Dinner with Alex & James
I don’t actually invite them to join us for mealtime. They just show up at our later-than-usual dinner hour.
Well, in their defense, they don’t know that we eat in front of their Jeopardy game every weeknight.
I’ve been watching Alex Trebek on Jeopardy for 35 years. We record the game so that we don’t have to watch the ads – which reduces the actual play time of the half-hour game show to 22 minutes. So it’s 7:45 when we arrive in the den, plates in hand, to watch the newest phenomenon on competitive television. But there are two fascinating stories playing on the Jeopardy stage these days.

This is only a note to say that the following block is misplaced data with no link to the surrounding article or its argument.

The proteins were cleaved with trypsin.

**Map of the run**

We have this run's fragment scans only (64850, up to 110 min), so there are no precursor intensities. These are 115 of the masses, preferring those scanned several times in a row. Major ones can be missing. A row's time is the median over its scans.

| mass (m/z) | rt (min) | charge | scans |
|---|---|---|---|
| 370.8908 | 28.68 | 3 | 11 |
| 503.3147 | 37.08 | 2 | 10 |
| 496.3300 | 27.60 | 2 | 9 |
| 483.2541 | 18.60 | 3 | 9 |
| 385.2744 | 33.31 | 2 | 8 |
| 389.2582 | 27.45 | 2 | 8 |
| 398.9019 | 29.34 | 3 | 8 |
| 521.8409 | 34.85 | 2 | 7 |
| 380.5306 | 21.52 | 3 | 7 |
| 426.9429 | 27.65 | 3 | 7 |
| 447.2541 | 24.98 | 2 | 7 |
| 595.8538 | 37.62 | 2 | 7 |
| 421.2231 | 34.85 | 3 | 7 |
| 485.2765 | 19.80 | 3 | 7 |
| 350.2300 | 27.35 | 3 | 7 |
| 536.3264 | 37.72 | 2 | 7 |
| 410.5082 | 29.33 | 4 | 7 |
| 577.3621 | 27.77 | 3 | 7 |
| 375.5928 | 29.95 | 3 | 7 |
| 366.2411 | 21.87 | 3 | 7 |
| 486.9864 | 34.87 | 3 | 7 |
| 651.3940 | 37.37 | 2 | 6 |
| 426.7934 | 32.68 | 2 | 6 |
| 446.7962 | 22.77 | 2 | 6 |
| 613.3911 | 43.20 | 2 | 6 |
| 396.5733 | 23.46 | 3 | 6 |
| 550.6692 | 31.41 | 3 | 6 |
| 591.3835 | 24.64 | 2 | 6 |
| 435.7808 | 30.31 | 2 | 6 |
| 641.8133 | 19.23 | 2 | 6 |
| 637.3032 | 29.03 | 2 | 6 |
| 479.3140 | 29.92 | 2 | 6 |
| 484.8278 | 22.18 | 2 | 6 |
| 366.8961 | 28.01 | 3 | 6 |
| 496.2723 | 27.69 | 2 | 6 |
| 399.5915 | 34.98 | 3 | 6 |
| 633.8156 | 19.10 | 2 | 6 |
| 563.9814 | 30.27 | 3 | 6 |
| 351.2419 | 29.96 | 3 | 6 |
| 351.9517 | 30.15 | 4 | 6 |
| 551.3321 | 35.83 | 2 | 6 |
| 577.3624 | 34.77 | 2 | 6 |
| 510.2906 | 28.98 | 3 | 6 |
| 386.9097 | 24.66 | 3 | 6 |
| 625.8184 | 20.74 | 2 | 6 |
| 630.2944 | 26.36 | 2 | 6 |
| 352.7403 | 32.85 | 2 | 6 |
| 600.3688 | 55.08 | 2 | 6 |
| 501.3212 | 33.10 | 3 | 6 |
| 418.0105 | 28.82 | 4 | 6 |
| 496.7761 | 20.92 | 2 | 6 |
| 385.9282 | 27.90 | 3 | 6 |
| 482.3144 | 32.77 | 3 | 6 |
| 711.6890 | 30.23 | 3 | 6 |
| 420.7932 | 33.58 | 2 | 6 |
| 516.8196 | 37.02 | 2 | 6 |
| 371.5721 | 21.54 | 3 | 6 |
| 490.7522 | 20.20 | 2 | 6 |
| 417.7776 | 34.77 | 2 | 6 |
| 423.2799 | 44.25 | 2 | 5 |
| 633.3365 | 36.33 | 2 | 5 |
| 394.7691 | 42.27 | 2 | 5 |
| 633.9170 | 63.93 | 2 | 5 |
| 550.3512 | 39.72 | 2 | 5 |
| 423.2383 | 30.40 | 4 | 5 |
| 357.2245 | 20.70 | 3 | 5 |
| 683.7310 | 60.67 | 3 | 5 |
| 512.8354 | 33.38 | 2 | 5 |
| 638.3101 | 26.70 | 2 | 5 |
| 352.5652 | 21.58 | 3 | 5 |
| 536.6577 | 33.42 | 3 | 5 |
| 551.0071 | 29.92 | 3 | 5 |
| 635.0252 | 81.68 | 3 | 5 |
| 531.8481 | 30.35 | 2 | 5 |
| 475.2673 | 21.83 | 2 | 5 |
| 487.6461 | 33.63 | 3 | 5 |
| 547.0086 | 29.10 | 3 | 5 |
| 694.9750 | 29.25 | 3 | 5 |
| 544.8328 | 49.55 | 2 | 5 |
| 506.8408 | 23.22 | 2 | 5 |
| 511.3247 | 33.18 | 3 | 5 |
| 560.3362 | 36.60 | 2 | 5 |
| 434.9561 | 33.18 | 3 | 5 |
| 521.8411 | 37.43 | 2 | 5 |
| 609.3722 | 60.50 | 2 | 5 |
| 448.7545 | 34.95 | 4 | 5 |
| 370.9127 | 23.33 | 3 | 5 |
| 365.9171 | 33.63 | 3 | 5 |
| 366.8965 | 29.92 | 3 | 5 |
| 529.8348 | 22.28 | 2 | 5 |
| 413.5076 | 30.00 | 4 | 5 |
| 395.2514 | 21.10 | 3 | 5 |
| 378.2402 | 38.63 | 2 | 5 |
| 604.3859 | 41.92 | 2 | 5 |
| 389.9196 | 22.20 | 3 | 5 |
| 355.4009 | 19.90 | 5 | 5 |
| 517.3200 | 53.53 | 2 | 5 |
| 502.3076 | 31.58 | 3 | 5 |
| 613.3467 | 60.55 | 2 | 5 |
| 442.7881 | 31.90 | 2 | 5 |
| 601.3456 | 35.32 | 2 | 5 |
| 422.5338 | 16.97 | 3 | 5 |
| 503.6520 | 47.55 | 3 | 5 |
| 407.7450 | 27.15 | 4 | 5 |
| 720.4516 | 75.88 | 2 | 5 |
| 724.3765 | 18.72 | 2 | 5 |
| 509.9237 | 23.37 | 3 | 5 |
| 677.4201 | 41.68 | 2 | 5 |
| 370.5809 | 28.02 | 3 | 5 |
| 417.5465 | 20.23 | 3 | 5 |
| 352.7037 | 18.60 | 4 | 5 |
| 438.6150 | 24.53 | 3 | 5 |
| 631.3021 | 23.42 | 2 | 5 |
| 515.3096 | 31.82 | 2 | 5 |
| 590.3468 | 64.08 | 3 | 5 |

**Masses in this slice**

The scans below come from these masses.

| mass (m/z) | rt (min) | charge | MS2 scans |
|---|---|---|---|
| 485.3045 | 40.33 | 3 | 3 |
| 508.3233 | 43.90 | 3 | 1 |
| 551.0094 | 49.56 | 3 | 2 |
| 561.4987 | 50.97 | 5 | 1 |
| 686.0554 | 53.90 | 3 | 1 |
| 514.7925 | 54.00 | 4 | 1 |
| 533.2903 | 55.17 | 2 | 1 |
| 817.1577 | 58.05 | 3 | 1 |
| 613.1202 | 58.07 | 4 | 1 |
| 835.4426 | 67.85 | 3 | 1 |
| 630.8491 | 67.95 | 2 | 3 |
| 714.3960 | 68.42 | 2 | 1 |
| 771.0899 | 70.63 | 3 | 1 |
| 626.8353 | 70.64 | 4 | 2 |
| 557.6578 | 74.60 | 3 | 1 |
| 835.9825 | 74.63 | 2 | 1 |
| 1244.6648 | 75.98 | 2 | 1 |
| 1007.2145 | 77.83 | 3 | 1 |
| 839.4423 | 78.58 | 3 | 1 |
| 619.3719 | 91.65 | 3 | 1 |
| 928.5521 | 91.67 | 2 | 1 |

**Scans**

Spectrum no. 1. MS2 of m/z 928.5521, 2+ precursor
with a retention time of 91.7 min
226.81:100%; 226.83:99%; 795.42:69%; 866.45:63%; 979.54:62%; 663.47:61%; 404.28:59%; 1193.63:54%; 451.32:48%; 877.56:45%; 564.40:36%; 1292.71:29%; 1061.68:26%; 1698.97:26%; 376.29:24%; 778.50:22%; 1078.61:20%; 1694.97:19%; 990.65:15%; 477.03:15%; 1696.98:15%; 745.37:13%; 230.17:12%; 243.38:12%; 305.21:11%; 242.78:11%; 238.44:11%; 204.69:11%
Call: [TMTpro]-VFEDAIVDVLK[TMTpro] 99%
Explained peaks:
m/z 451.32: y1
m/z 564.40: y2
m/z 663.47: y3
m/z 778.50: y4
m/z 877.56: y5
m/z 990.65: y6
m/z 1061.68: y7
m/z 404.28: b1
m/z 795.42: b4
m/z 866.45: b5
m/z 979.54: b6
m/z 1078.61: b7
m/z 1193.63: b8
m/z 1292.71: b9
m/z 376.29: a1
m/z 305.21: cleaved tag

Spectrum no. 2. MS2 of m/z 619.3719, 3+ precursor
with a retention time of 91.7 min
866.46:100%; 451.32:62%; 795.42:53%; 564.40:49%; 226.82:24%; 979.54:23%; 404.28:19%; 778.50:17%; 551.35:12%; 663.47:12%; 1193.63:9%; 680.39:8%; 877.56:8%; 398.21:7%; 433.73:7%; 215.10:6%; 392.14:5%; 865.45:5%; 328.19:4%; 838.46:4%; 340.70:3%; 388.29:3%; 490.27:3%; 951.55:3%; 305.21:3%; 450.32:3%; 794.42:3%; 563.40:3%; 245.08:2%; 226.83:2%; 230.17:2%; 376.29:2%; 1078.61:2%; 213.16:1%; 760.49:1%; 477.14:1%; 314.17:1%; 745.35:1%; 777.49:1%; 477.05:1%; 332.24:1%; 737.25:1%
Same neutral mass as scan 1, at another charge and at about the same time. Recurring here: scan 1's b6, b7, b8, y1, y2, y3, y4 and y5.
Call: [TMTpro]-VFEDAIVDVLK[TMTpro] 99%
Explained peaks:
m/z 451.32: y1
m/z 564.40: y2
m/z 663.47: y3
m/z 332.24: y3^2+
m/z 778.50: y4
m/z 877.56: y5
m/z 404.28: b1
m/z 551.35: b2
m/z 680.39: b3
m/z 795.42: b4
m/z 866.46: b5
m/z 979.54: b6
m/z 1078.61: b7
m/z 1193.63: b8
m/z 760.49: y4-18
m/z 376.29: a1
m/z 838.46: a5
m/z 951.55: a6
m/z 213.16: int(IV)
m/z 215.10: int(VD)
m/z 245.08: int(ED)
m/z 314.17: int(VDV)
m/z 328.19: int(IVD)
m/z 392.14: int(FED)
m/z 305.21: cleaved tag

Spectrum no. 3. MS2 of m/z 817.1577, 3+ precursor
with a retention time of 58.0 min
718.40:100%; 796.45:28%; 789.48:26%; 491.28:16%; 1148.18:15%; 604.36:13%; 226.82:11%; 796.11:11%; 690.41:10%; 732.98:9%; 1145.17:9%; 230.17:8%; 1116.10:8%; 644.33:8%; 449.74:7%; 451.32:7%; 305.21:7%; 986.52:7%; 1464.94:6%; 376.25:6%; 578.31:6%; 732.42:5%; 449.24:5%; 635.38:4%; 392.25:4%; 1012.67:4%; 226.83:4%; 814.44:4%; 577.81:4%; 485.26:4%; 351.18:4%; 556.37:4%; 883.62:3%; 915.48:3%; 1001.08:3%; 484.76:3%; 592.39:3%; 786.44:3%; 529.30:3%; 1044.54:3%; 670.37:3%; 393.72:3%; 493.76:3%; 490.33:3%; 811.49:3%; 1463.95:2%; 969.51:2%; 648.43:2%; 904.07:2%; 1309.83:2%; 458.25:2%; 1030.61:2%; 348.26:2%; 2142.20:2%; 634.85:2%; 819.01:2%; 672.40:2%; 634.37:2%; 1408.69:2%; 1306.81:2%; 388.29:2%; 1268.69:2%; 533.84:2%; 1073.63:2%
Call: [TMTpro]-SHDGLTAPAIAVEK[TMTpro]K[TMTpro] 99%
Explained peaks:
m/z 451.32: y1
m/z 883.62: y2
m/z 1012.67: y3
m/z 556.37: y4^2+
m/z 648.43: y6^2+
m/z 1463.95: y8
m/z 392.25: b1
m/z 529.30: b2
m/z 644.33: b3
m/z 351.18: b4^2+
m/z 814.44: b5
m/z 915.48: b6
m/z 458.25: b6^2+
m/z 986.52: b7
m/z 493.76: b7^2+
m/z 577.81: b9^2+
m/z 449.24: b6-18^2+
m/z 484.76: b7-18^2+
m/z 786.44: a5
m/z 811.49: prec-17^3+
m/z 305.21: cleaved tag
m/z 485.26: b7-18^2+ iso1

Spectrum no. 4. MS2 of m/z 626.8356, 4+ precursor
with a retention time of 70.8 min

The stage itself is a bit different than when I was lucky enough to grab a contestant slot on the original Jeopardy show in 1967. Art Fleming was the host on the daytime Jeopardy which ran for ten years. And believe it or not, the questions were worth $10 to $50 in Single Jeopardy. A big winner on a good day might take home a couple of thousand dollars, as opposed to the latest record-breaking win by James of over $131,000+ on one recent evening.
I didn’t win anything. Well, there was that encyclopedia. Frankly, I went into it absolutely thrilled that I’d passed the tough written test. But when I met my two opponents, an English professor and a woman who spoke five languages, I was pretty sure I was done for.